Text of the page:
evaluation and guidance.

In-house appraisers must document comparable sales or complete Form RD 1922-12,
Non farm Tract Comparable Sales Data for each comparable property considered. The in-house
appraiser may use data from existing comparable sales or copies of Form RD 1922-12 in
conducting the sales comparison approach if the information is current and appropriate.

Reviewing Appraisals

Appraisals will be reviewed for accuracy through a combination of administrative review
and random spot-checks by State Appraisal Staff and Field Staff who have been assigned to this
task. If an appraisal is found to be unacceptable by any review, other than a post review, the
original appraiser can make corrections or a new appraisal can be ordered. The appraisal report
must be acceptable before the loan-making process can continue.

Administrative Review

Administrative reviews are performed by the Loan Approval Official. They are to be
performed on all contract appraisals and the contract appraiser's invoice cannot be paid until the
appraisal review is complete. This review determined if there are inconsistencies in the appraisal
report that warrant a future review of the property and the sales contract prior to loan approval,
or if a technical review should be conducted by the staff appraiser prior to paying the appraiser's
invoice. Indicators that a future review may be required consist of the following: 

  • Photos and maps are not consistent with the information provided in the appraisal; 
  • Large variances in actual and effective age are not supported;
  • Comparables are located outside of the subject's market area or they are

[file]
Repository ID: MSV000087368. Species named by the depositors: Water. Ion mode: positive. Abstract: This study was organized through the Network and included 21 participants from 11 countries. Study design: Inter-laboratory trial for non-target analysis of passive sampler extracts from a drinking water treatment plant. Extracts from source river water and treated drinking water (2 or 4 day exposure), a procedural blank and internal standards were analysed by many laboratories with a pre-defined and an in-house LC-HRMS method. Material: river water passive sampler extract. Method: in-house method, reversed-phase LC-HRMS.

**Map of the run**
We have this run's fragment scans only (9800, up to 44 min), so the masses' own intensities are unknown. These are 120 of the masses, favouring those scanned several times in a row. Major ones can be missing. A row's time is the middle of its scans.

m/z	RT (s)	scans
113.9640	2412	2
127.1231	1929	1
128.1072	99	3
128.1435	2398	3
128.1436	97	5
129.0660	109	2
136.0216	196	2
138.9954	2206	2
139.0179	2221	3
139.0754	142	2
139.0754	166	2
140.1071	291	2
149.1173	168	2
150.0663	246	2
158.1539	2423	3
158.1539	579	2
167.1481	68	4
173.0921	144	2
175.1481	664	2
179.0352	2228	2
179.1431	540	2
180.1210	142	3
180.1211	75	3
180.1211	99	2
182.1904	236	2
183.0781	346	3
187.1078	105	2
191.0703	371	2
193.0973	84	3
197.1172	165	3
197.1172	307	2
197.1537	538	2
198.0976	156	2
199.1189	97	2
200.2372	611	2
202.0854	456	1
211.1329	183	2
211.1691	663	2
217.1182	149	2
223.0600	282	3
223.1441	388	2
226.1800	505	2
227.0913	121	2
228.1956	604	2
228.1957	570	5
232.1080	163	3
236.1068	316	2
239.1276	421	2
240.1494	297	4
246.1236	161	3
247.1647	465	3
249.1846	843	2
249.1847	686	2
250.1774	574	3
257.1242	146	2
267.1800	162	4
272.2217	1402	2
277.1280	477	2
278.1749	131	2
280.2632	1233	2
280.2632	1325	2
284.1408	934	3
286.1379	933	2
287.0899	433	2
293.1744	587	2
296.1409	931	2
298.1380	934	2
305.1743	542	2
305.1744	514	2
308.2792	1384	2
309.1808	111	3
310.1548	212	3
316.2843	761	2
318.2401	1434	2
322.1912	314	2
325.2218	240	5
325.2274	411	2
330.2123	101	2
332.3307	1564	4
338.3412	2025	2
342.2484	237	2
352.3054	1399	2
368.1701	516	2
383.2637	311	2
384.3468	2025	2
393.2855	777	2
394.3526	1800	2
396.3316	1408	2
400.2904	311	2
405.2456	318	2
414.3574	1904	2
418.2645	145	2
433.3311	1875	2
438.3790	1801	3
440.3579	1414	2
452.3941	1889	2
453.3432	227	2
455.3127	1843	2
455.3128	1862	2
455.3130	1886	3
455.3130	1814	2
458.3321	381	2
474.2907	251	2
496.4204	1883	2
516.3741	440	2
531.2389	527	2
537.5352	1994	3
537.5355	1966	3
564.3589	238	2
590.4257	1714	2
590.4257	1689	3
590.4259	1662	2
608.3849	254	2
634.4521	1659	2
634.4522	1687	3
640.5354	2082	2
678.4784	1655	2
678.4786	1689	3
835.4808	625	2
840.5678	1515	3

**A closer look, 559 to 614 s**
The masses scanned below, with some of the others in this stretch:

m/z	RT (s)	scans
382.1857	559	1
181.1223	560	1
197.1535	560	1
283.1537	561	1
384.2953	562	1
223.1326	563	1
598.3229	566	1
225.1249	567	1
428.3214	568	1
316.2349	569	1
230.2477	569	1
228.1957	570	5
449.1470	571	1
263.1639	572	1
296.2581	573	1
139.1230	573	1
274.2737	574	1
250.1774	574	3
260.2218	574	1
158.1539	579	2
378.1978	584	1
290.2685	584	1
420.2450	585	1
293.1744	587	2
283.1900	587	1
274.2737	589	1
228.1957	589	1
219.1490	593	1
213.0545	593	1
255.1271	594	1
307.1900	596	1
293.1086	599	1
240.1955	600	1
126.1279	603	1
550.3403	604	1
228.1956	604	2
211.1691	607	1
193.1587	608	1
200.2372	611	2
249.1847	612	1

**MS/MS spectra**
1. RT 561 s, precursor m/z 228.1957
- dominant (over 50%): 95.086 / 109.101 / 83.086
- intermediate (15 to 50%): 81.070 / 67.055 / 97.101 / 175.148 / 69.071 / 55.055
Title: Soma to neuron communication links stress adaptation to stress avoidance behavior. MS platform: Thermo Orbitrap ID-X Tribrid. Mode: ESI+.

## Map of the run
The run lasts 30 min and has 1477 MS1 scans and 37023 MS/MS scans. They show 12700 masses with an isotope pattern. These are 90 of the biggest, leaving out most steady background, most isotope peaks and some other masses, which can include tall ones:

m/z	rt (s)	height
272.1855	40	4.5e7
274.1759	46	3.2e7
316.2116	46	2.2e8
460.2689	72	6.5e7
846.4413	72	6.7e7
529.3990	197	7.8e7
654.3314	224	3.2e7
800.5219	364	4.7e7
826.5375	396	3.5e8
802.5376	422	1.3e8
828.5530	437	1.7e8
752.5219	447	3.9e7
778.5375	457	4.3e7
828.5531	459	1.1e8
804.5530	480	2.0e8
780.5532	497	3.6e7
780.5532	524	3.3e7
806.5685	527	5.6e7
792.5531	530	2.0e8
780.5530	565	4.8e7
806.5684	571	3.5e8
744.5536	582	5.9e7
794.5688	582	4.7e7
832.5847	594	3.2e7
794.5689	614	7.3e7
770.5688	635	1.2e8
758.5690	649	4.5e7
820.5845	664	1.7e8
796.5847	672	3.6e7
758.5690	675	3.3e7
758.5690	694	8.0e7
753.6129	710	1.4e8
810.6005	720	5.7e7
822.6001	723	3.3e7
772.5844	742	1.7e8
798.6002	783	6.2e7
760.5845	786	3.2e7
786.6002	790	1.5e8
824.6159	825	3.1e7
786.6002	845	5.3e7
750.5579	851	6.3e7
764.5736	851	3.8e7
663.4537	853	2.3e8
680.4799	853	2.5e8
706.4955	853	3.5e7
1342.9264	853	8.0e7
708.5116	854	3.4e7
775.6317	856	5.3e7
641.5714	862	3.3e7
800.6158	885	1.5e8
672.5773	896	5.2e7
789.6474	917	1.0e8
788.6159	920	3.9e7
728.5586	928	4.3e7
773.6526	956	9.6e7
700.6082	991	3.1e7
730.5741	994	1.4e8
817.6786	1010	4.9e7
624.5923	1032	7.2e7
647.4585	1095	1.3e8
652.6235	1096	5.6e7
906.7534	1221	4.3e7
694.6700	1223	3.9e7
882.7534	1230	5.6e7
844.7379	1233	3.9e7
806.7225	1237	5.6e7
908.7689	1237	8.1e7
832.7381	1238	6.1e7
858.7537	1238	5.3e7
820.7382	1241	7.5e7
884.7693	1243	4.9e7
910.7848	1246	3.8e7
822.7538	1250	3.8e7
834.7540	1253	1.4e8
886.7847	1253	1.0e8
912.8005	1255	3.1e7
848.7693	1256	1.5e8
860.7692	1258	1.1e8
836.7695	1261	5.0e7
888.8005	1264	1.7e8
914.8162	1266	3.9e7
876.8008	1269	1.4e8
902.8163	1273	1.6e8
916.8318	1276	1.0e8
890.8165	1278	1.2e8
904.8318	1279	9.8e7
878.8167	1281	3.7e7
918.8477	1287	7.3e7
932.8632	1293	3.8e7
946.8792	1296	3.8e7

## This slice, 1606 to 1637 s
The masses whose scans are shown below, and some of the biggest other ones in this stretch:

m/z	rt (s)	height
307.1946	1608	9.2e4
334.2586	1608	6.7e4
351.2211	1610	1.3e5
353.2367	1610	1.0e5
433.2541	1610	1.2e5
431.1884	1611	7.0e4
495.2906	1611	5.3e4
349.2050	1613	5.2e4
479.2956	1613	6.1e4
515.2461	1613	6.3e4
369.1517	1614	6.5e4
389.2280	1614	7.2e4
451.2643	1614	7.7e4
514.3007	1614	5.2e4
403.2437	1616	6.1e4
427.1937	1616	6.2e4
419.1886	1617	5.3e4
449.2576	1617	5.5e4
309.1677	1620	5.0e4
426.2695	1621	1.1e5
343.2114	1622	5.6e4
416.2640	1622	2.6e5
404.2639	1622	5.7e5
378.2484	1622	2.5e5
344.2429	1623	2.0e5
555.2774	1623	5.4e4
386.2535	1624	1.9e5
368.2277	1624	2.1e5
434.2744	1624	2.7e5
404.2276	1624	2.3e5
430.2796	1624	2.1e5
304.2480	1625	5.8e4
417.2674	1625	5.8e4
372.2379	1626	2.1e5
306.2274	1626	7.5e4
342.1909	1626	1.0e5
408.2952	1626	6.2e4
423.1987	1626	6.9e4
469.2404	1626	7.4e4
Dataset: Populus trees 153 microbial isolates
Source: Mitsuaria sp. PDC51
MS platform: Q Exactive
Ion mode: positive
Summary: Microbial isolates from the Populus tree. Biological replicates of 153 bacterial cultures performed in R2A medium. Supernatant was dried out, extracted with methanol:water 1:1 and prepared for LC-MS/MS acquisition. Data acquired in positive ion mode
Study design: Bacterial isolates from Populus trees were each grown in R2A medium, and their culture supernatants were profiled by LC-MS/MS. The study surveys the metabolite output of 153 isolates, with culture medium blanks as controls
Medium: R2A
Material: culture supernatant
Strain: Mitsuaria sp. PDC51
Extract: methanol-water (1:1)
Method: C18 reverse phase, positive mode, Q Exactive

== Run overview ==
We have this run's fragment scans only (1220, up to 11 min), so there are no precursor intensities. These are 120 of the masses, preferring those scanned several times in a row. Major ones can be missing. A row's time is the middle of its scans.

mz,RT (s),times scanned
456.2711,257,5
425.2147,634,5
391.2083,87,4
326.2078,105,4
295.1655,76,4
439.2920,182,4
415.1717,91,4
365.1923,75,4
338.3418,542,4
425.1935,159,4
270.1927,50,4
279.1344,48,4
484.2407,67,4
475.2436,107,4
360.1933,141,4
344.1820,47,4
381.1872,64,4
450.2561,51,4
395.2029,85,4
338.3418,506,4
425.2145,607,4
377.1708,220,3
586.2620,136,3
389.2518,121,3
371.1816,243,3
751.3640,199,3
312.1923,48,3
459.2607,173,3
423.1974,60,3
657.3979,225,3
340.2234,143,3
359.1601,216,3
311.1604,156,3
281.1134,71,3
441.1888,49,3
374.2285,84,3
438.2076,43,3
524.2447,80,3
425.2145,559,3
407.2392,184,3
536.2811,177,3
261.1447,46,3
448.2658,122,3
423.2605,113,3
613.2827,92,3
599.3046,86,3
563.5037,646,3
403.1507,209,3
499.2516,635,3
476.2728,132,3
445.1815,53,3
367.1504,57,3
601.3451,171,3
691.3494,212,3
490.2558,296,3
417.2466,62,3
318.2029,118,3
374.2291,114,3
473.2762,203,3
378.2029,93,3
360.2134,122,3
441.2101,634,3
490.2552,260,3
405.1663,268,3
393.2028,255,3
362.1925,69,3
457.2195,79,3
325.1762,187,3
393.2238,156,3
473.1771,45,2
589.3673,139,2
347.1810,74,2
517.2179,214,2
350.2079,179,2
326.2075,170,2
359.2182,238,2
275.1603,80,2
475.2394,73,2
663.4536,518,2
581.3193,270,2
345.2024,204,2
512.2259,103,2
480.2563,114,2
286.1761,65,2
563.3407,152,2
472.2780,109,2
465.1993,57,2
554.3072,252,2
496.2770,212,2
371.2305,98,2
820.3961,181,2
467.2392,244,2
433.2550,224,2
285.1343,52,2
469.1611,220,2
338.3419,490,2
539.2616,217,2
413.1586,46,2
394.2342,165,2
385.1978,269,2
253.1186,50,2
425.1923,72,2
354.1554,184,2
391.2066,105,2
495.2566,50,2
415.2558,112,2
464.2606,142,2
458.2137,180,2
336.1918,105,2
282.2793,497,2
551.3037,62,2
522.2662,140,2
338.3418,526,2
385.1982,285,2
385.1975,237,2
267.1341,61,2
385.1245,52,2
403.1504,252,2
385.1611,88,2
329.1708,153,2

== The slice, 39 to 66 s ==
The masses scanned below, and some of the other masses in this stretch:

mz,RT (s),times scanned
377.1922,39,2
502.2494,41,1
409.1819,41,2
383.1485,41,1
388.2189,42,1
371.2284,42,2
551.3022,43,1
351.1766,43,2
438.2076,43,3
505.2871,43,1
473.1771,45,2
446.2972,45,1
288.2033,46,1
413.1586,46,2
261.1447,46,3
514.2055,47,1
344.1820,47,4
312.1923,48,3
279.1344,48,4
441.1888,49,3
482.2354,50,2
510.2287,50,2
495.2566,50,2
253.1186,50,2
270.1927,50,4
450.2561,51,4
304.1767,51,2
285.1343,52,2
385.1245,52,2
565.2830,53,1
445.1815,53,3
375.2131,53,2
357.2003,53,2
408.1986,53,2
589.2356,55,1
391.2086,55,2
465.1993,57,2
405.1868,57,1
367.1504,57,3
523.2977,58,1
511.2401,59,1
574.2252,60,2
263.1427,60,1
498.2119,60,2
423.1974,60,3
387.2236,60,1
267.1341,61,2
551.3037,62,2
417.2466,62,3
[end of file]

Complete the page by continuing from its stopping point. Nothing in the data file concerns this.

superior/inferior to the subject warranting adjustments that will inflate the final value; 
  • Sales and Financing concessions are not reported or comparables are
    not properly adjusted when they are reported; 
  • History of the subject property was omitted or not analyzed.
 

Once completed, the form should be signed, dated, and forwarded to the State Appraisal Staff.
The review should be completed as soon as possible, but must be completed within 7 days of
receipt of the appraisal.

Paying for Appraisals

The Agency will charge a $425 fee for each loan application that requires an appraisal.

The Agency may waive the fee for appraisals done for subsequent loans needed to make
minimal, essential repairs necessary to protect the Government's interest, or for leveraged loans
if a participating lender is obtaining an appraisal that is acceptable to the Agency.

If there is a conditional commitment, the appraisal fee should be paid to the contractor at
closing as reimbursement for the cost of the appraisal that was included in the conditional
commitment fee.